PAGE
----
Extreme Prejudice (1987) from Tuna

Extreme Prejudice (1987) stars Nick Nolte in an excellent performance as a Texas Ranger, Powers Boothe as his boyhood friend who has turned drag lord smuggling over the Texas Mexico border, and Maria Conchita Alonzo who has loved them both. You may remember this former Miss Teen World from her performance opposite Robin Williams in Moscow on the Hudson. She has enjoyed regular film work, and has also become a recording star in South America.
In this classic tale of good vs. evil among strong men larger than life, we have DEA, Special Forces, Texas Sheriffs, Texas Rangers, and God knows how many others trying to either end or get rich from the drug traffic, but the main story is Boothe vs Nolte, both vying for the love of Alonzo and battling over the dope issue.  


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Alonzo looks great as always showing her breasts in a shower scene, and we have an unknown hooker who flashes a breast as well. The film is very contrasty and washed out, which I suspect was a deliberate choice to give atmosphere.

Maltin sees it as overly violent and covering no new ground, and awards 2 stars. Ebert sees it as a classic story done well, especially because of Nolte's performance. Ebert saw something that I also saw. This is a classic performance in the Gary Cooper tradition with men who are larger than life doing larger than life things. 
Scoop's notes:  

I've never seen this movie, but it was written by John Milius (Apocalypse Now), and directed by Walter Hill (48 Hours, The Warriors), so they had more talent behind it than you would guess from the reviews.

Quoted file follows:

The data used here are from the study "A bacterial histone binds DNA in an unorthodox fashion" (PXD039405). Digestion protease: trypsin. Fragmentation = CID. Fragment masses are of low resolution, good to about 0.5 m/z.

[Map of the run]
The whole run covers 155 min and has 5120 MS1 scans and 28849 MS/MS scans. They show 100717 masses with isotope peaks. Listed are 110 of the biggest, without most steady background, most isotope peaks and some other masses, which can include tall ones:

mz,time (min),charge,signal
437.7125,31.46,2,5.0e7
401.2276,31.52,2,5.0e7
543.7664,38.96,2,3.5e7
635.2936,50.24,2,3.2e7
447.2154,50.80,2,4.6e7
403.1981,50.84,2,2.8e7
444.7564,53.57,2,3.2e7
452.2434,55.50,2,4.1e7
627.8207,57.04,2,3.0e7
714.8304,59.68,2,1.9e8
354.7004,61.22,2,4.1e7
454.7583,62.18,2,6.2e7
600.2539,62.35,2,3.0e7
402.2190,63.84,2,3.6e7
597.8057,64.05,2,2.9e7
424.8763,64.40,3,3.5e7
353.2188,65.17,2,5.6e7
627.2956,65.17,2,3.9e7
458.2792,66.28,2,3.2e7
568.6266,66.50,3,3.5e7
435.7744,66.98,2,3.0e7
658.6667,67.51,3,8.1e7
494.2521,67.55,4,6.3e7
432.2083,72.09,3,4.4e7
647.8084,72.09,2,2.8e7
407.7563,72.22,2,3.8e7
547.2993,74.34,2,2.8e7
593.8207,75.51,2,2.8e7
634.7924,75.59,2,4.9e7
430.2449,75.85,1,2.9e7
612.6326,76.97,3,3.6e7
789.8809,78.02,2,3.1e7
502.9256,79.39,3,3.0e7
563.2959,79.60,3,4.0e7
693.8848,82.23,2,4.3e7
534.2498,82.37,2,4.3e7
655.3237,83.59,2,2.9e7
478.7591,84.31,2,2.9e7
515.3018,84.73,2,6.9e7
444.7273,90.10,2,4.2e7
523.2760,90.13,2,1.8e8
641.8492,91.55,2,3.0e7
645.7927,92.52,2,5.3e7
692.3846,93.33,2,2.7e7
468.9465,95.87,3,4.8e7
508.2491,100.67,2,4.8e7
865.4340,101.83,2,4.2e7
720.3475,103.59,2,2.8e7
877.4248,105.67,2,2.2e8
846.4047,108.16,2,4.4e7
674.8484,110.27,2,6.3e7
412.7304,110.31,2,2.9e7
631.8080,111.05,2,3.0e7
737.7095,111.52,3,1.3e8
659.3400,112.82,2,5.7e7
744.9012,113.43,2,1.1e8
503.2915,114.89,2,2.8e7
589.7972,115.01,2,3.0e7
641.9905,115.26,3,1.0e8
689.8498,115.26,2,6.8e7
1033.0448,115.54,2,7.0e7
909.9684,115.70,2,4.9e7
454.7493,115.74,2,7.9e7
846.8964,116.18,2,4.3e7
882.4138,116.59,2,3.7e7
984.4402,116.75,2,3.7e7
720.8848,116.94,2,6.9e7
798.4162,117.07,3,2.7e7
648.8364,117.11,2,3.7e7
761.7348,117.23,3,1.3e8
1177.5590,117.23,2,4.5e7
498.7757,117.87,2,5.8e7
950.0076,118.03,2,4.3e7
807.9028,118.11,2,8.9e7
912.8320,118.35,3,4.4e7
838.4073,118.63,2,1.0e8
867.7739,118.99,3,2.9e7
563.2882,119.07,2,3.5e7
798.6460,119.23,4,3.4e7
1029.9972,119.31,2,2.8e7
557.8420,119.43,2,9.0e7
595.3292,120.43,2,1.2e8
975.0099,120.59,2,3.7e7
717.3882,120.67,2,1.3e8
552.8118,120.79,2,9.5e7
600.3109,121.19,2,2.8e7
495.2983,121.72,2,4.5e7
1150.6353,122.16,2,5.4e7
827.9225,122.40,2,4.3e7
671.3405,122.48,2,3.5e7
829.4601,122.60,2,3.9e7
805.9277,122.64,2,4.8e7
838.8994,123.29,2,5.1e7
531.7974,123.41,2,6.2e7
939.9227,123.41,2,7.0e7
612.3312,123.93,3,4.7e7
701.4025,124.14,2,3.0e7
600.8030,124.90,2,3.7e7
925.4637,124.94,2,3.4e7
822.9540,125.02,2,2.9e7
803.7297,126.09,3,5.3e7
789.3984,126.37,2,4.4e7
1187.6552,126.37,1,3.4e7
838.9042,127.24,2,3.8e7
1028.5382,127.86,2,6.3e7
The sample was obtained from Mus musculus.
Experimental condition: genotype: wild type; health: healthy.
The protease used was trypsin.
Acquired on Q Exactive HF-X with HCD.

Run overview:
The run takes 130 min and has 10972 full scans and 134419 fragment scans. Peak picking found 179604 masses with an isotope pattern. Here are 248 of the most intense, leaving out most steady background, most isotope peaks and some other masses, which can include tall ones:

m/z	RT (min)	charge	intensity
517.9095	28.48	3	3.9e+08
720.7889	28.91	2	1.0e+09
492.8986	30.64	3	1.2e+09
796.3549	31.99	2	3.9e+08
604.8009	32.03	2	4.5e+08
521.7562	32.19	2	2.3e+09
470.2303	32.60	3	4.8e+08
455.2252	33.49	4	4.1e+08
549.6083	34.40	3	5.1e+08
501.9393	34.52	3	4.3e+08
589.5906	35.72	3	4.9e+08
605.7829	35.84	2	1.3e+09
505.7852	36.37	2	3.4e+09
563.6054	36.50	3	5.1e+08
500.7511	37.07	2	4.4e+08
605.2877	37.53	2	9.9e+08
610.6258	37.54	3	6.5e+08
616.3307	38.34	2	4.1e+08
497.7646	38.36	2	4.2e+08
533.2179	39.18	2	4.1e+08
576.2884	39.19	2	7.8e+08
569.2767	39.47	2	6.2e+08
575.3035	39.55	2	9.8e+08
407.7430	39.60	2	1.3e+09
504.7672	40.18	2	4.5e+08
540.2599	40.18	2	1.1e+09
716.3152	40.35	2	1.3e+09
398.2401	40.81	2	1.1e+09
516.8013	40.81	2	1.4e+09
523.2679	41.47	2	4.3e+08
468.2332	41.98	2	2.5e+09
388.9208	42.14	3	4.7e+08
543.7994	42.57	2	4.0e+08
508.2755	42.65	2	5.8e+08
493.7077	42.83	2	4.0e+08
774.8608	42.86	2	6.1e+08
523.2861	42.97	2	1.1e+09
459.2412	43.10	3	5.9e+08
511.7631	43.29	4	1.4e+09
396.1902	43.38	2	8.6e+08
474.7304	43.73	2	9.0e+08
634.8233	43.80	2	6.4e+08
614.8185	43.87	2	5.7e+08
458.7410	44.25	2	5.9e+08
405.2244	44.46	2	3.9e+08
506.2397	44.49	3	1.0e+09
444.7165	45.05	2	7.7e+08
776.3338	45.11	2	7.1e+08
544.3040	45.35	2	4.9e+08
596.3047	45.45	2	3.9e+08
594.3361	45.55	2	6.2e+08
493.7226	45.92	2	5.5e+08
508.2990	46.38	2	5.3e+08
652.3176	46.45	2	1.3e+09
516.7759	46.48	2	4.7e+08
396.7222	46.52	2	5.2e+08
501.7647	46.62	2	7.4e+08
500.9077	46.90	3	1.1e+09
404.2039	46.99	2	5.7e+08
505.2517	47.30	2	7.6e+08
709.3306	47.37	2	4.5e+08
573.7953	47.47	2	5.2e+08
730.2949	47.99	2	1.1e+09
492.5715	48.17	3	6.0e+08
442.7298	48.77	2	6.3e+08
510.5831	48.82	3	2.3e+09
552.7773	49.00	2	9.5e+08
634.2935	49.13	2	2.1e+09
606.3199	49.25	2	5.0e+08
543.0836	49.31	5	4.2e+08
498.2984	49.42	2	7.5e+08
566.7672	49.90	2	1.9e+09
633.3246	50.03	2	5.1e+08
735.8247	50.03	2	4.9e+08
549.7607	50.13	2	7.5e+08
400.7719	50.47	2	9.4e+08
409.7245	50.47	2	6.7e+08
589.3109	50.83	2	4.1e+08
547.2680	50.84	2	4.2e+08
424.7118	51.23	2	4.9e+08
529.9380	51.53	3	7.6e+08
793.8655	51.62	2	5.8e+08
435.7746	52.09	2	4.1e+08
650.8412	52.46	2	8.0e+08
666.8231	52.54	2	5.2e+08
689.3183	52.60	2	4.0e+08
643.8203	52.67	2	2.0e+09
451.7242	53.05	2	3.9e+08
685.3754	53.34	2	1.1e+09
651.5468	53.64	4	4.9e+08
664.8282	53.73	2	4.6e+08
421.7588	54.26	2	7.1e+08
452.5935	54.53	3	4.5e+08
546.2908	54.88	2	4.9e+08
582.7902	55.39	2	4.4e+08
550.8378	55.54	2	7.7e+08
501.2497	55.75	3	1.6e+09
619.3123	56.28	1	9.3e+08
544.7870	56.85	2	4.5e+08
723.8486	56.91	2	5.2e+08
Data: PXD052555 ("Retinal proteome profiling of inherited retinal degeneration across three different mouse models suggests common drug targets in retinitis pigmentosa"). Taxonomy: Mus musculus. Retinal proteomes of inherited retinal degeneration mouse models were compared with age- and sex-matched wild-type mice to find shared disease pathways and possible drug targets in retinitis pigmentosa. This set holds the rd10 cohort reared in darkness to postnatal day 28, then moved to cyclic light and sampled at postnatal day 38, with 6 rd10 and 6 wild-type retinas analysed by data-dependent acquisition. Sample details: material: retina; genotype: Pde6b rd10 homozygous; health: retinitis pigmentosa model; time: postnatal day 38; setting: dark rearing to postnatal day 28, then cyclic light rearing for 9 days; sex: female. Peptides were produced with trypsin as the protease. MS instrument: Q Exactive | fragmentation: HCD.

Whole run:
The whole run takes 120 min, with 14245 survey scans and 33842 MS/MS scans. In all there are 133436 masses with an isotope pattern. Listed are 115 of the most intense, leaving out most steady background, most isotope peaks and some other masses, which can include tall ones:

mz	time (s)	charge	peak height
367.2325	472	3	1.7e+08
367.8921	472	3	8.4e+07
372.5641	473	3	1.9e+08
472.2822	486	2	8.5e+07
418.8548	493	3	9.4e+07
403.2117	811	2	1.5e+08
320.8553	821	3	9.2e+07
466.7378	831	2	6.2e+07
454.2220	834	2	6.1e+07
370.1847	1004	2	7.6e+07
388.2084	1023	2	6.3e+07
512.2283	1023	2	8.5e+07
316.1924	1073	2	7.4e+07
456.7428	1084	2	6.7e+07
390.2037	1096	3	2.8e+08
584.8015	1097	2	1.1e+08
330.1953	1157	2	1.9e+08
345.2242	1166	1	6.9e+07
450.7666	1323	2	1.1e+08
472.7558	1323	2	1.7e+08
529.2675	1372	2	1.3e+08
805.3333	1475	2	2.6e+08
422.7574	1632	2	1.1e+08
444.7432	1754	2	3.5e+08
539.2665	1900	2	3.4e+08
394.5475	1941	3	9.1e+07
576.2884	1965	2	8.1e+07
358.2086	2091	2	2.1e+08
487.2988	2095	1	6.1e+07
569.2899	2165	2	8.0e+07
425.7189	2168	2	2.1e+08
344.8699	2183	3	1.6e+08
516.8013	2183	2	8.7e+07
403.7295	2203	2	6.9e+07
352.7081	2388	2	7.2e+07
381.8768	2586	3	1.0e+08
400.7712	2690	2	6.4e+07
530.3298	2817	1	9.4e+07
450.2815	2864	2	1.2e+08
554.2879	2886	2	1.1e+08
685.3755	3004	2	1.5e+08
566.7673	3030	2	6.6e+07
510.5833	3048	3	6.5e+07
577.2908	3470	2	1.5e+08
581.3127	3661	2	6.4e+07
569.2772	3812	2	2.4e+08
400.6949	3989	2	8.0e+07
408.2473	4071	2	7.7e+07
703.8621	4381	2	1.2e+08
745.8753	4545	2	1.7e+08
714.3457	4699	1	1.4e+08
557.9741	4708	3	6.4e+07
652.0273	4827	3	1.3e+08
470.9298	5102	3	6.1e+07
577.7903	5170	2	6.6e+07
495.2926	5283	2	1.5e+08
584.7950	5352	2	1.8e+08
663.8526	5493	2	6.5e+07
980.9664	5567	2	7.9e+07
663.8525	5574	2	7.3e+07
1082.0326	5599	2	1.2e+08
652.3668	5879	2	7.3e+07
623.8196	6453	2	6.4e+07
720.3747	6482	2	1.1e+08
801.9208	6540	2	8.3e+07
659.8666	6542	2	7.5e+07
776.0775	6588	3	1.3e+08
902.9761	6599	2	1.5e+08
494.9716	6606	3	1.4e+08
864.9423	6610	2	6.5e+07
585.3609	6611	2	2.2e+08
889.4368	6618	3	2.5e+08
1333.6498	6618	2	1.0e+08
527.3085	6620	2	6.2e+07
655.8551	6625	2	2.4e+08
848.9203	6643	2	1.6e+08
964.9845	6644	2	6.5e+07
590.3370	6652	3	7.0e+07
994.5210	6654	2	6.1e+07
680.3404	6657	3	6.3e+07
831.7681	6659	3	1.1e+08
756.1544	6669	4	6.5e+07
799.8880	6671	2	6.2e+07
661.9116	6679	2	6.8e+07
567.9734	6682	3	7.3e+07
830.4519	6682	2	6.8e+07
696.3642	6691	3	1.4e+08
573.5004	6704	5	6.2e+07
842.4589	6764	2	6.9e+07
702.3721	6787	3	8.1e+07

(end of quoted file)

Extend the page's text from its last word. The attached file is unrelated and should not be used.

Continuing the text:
In fact, it sounds like Powers Boothe plays a character similar to the one Brando played in Apocalypse Now.

The Critics Vote

  • General consensus: three stars. Ebert 3/4, Maltin 2/4, 

The People Vote ...

  • With their votes ... IMDB summary: IMDb voters score it 5.7 
IMDb guideline: 7.5 usually indicates a level of excellence, about like three and a half stars from the critics. 6.0 usually indicates lukewarm watchability, about like two and a half stars from the critics. The fives are generally not worthwhile unless they are really your kind of material, about like two stars from the critics. Films under five are generally awful even if you like that kind of film, equivalent to about one and a half stars from the critics or less, depending on just how far below five the rating is.

My own guideline: A means the movie is so good it will appeal to you even if you hate the genre. B means the movie is not good enough to win you over if you hate the genre, but is good enough to do so if you have an open mind about this type of film. C means it will only appeal to genre addicts, and has no crossover appeal. D means you'll hate it even if you like the genre. E means that you'll hate it even if you love the genre. F means that the film is not only unappealing across-the-board, but technically inept as well.

Based on this description, I do have to mark it down a little for getting a little lost in a very complex story line, and award a C+.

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